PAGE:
AUGUSTA – A seventh-grade teacher at Cony Middle School is one of a handful of Maine educators piloting a curriculum this fall that puts students to work analyzing and culling statistics on electricity consumption.

The objective, ultimately, is to make students aware of what household appliances consume the most electricity, when household electricity use is highest and what they can do about it, said Guy Meader, who teaches math and science at Cony.

At the same time, he said, the curriculum requires that students identify trends, averages and other statistical phenomena related to power consumption.

On Friday, students in Meader’s classes presented the results of their first round of investigations. Their raw data came from anonymous volunteers who brought home devices that plug into household breaker panels and monitor real-time electricity use, Meader said. The class used the Google PowerMeter program to track electricity use each day of their study period.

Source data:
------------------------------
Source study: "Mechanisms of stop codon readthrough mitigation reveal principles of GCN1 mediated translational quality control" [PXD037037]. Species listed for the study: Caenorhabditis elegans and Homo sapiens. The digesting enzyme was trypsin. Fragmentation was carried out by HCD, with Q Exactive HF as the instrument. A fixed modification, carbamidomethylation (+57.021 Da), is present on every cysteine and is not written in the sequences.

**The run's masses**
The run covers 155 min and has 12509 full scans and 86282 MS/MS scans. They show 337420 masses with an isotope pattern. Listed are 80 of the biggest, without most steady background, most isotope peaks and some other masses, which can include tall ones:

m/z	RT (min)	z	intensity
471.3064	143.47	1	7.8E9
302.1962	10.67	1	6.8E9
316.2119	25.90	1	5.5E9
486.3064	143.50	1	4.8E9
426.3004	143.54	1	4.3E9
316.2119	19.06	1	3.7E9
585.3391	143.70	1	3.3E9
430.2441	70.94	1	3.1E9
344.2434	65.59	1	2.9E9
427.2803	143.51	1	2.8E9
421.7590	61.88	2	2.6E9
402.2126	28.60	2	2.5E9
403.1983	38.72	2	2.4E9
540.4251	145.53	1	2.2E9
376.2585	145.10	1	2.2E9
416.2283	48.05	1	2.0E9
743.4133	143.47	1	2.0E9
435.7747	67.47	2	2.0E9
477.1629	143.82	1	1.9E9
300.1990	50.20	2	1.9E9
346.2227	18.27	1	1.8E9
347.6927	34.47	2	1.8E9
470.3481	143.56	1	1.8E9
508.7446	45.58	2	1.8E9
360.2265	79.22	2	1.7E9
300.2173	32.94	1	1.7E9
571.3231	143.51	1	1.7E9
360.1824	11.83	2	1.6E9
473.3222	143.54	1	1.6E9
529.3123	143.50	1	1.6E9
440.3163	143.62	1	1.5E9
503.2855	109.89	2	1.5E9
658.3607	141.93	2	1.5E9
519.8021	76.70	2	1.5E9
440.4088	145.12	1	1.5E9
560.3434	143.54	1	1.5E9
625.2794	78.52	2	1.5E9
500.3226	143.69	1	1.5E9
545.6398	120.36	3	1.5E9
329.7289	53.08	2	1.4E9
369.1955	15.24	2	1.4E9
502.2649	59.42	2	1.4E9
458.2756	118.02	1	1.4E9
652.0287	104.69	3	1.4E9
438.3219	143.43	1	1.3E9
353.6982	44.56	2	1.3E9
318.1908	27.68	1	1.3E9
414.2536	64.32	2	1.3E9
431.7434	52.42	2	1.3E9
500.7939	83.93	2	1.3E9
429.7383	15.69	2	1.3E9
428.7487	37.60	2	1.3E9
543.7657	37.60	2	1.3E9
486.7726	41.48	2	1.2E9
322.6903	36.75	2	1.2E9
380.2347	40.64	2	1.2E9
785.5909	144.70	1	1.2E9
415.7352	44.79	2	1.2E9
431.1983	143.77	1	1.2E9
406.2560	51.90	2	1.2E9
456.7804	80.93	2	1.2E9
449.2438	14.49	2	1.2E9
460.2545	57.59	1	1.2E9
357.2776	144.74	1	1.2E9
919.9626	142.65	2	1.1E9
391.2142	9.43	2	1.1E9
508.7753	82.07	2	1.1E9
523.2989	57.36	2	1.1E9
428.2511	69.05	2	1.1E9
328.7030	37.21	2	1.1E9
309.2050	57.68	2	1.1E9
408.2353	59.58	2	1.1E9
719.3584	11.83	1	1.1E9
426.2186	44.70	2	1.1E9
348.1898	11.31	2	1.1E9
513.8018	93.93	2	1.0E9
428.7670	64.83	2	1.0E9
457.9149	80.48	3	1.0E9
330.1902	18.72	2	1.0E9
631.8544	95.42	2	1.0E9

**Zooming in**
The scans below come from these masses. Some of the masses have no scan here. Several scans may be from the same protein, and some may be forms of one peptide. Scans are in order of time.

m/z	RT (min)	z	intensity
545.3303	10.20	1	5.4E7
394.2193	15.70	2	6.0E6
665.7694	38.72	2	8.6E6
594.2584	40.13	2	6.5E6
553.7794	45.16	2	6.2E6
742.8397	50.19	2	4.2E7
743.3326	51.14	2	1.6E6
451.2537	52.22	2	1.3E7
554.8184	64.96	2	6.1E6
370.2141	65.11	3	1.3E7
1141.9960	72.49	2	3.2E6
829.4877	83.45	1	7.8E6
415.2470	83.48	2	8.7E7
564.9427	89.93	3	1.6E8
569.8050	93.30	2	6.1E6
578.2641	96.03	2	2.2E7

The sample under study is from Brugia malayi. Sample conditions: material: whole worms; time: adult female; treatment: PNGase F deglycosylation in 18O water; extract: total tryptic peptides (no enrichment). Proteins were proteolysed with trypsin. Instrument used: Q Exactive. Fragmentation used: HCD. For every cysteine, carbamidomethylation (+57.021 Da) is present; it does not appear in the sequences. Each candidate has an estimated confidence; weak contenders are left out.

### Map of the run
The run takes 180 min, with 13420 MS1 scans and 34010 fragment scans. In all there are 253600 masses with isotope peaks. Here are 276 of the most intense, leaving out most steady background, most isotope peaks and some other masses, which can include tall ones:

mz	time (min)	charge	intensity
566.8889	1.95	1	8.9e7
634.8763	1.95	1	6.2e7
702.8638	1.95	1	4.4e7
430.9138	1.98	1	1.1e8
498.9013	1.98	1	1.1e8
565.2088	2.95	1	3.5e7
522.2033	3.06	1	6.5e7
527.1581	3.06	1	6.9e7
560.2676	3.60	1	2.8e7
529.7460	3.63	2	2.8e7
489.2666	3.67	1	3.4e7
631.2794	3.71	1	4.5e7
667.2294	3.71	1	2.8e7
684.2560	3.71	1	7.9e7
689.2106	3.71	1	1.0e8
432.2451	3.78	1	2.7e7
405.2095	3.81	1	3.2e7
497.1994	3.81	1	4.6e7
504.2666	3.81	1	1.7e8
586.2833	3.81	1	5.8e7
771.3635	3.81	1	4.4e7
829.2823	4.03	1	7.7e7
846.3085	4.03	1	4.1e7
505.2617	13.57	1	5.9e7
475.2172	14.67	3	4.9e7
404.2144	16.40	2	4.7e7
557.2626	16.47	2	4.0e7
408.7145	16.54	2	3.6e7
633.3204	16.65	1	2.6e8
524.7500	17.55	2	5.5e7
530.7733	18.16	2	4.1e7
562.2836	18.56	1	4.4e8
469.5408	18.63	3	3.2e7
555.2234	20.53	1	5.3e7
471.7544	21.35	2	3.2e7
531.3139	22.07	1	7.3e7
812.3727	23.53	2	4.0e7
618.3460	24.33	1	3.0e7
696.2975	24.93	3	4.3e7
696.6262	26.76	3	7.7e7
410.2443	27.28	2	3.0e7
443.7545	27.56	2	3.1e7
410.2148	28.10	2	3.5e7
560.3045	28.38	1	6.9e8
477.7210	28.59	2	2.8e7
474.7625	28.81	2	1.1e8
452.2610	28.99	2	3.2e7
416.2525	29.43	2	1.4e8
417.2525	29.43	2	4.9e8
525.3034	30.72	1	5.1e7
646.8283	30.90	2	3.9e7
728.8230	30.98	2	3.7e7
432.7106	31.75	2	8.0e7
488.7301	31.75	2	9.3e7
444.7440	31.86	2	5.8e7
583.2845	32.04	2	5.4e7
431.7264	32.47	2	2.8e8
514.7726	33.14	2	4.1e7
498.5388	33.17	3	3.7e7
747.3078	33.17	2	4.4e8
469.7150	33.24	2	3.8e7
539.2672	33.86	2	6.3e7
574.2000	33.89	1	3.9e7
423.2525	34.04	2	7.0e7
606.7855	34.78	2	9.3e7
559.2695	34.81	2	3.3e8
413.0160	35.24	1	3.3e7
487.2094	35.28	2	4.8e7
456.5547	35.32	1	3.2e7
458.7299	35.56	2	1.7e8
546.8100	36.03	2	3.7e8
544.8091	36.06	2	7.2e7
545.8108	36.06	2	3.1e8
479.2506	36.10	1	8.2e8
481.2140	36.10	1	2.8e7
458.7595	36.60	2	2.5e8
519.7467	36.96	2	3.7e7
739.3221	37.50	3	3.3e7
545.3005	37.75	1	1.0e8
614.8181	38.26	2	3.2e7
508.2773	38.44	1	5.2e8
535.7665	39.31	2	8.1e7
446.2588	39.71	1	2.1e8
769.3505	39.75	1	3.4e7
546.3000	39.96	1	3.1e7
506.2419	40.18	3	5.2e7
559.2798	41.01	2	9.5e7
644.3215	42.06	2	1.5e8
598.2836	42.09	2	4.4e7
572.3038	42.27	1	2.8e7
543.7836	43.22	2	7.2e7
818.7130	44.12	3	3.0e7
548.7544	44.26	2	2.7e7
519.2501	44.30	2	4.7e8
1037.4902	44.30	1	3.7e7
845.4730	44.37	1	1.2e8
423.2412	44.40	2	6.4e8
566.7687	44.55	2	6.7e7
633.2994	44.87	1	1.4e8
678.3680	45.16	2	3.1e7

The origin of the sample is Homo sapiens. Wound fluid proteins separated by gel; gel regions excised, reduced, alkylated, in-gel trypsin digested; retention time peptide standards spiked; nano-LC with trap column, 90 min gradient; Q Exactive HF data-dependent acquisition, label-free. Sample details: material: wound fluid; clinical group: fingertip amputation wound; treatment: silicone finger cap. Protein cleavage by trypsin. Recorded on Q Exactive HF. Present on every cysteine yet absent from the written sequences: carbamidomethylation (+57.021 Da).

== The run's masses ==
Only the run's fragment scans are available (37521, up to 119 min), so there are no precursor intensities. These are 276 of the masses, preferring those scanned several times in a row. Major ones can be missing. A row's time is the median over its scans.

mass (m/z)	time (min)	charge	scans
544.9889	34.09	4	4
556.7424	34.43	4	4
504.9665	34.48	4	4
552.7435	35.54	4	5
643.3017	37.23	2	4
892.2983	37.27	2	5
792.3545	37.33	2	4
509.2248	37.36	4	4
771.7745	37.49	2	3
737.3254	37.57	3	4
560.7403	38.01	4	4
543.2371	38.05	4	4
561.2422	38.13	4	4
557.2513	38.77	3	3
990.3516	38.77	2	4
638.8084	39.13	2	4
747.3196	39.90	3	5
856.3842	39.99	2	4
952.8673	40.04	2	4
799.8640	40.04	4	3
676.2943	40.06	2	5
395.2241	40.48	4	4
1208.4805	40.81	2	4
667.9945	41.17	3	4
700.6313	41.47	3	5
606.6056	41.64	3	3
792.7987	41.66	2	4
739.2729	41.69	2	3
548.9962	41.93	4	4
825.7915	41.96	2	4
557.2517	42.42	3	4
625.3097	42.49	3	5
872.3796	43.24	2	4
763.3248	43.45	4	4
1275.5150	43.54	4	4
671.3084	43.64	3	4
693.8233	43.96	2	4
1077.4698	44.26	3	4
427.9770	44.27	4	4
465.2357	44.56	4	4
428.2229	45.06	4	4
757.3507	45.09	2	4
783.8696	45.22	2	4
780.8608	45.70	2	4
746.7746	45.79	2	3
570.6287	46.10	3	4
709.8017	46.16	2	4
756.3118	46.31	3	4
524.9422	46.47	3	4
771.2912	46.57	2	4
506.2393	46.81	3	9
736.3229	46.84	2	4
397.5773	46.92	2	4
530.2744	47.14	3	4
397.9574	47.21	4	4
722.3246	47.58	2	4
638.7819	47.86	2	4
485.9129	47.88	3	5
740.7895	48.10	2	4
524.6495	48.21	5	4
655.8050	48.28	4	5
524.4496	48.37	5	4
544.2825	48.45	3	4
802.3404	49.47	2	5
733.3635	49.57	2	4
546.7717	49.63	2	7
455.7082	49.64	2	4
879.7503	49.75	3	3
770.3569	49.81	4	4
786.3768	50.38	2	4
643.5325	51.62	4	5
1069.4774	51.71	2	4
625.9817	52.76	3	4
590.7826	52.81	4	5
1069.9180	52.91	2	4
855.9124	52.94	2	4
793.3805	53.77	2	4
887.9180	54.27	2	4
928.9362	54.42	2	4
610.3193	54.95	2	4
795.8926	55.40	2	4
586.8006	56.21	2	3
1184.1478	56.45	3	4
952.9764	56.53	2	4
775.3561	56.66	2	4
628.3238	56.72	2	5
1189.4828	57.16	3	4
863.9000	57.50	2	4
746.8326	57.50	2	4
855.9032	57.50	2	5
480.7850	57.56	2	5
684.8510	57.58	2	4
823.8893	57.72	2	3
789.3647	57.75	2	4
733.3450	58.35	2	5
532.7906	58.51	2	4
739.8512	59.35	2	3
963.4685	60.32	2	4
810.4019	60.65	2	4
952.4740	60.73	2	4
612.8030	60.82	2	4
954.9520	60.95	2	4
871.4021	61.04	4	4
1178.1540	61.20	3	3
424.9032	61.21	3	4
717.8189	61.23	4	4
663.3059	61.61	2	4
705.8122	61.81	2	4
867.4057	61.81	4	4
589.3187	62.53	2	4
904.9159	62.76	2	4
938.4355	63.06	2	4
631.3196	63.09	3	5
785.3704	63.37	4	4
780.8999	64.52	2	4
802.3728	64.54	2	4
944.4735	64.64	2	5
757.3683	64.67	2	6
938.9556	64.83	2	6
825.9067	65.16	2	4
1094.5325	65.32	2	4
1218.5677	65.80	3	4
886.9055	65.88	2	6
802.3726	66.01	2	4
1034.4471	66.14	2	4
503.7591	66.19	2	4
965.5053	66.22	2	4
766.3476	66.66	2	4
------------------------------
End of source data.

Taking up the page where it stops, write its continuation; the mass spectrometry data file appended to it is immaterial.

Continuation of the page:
“It’s hopefully getting them to look at data,” Meader said.

Students speculated as to why electricity use was higher in certain households on certain days.

One student guessed the consumer had a party one night.

“I think they’re really getting a better idea of how usage changes over time,” Meader said. “They’re associating more people with more usage.”

Next week, students will take home kilowatt-hour meters to measure the electricity consumption of small household appliances, Meader said.

“It would be nice to switch from simply analyzing that data to make a change in their own electrical consumption,” he said. “I think the kids will have a much more vested interest in it once it’s their information.”

Maine Mathematics and Science Alliance curricukum writers are hoping to tie in household data from Central Maine Power Co. once CMP completes its installation of smart meters — the remote devices used to measure electricity use.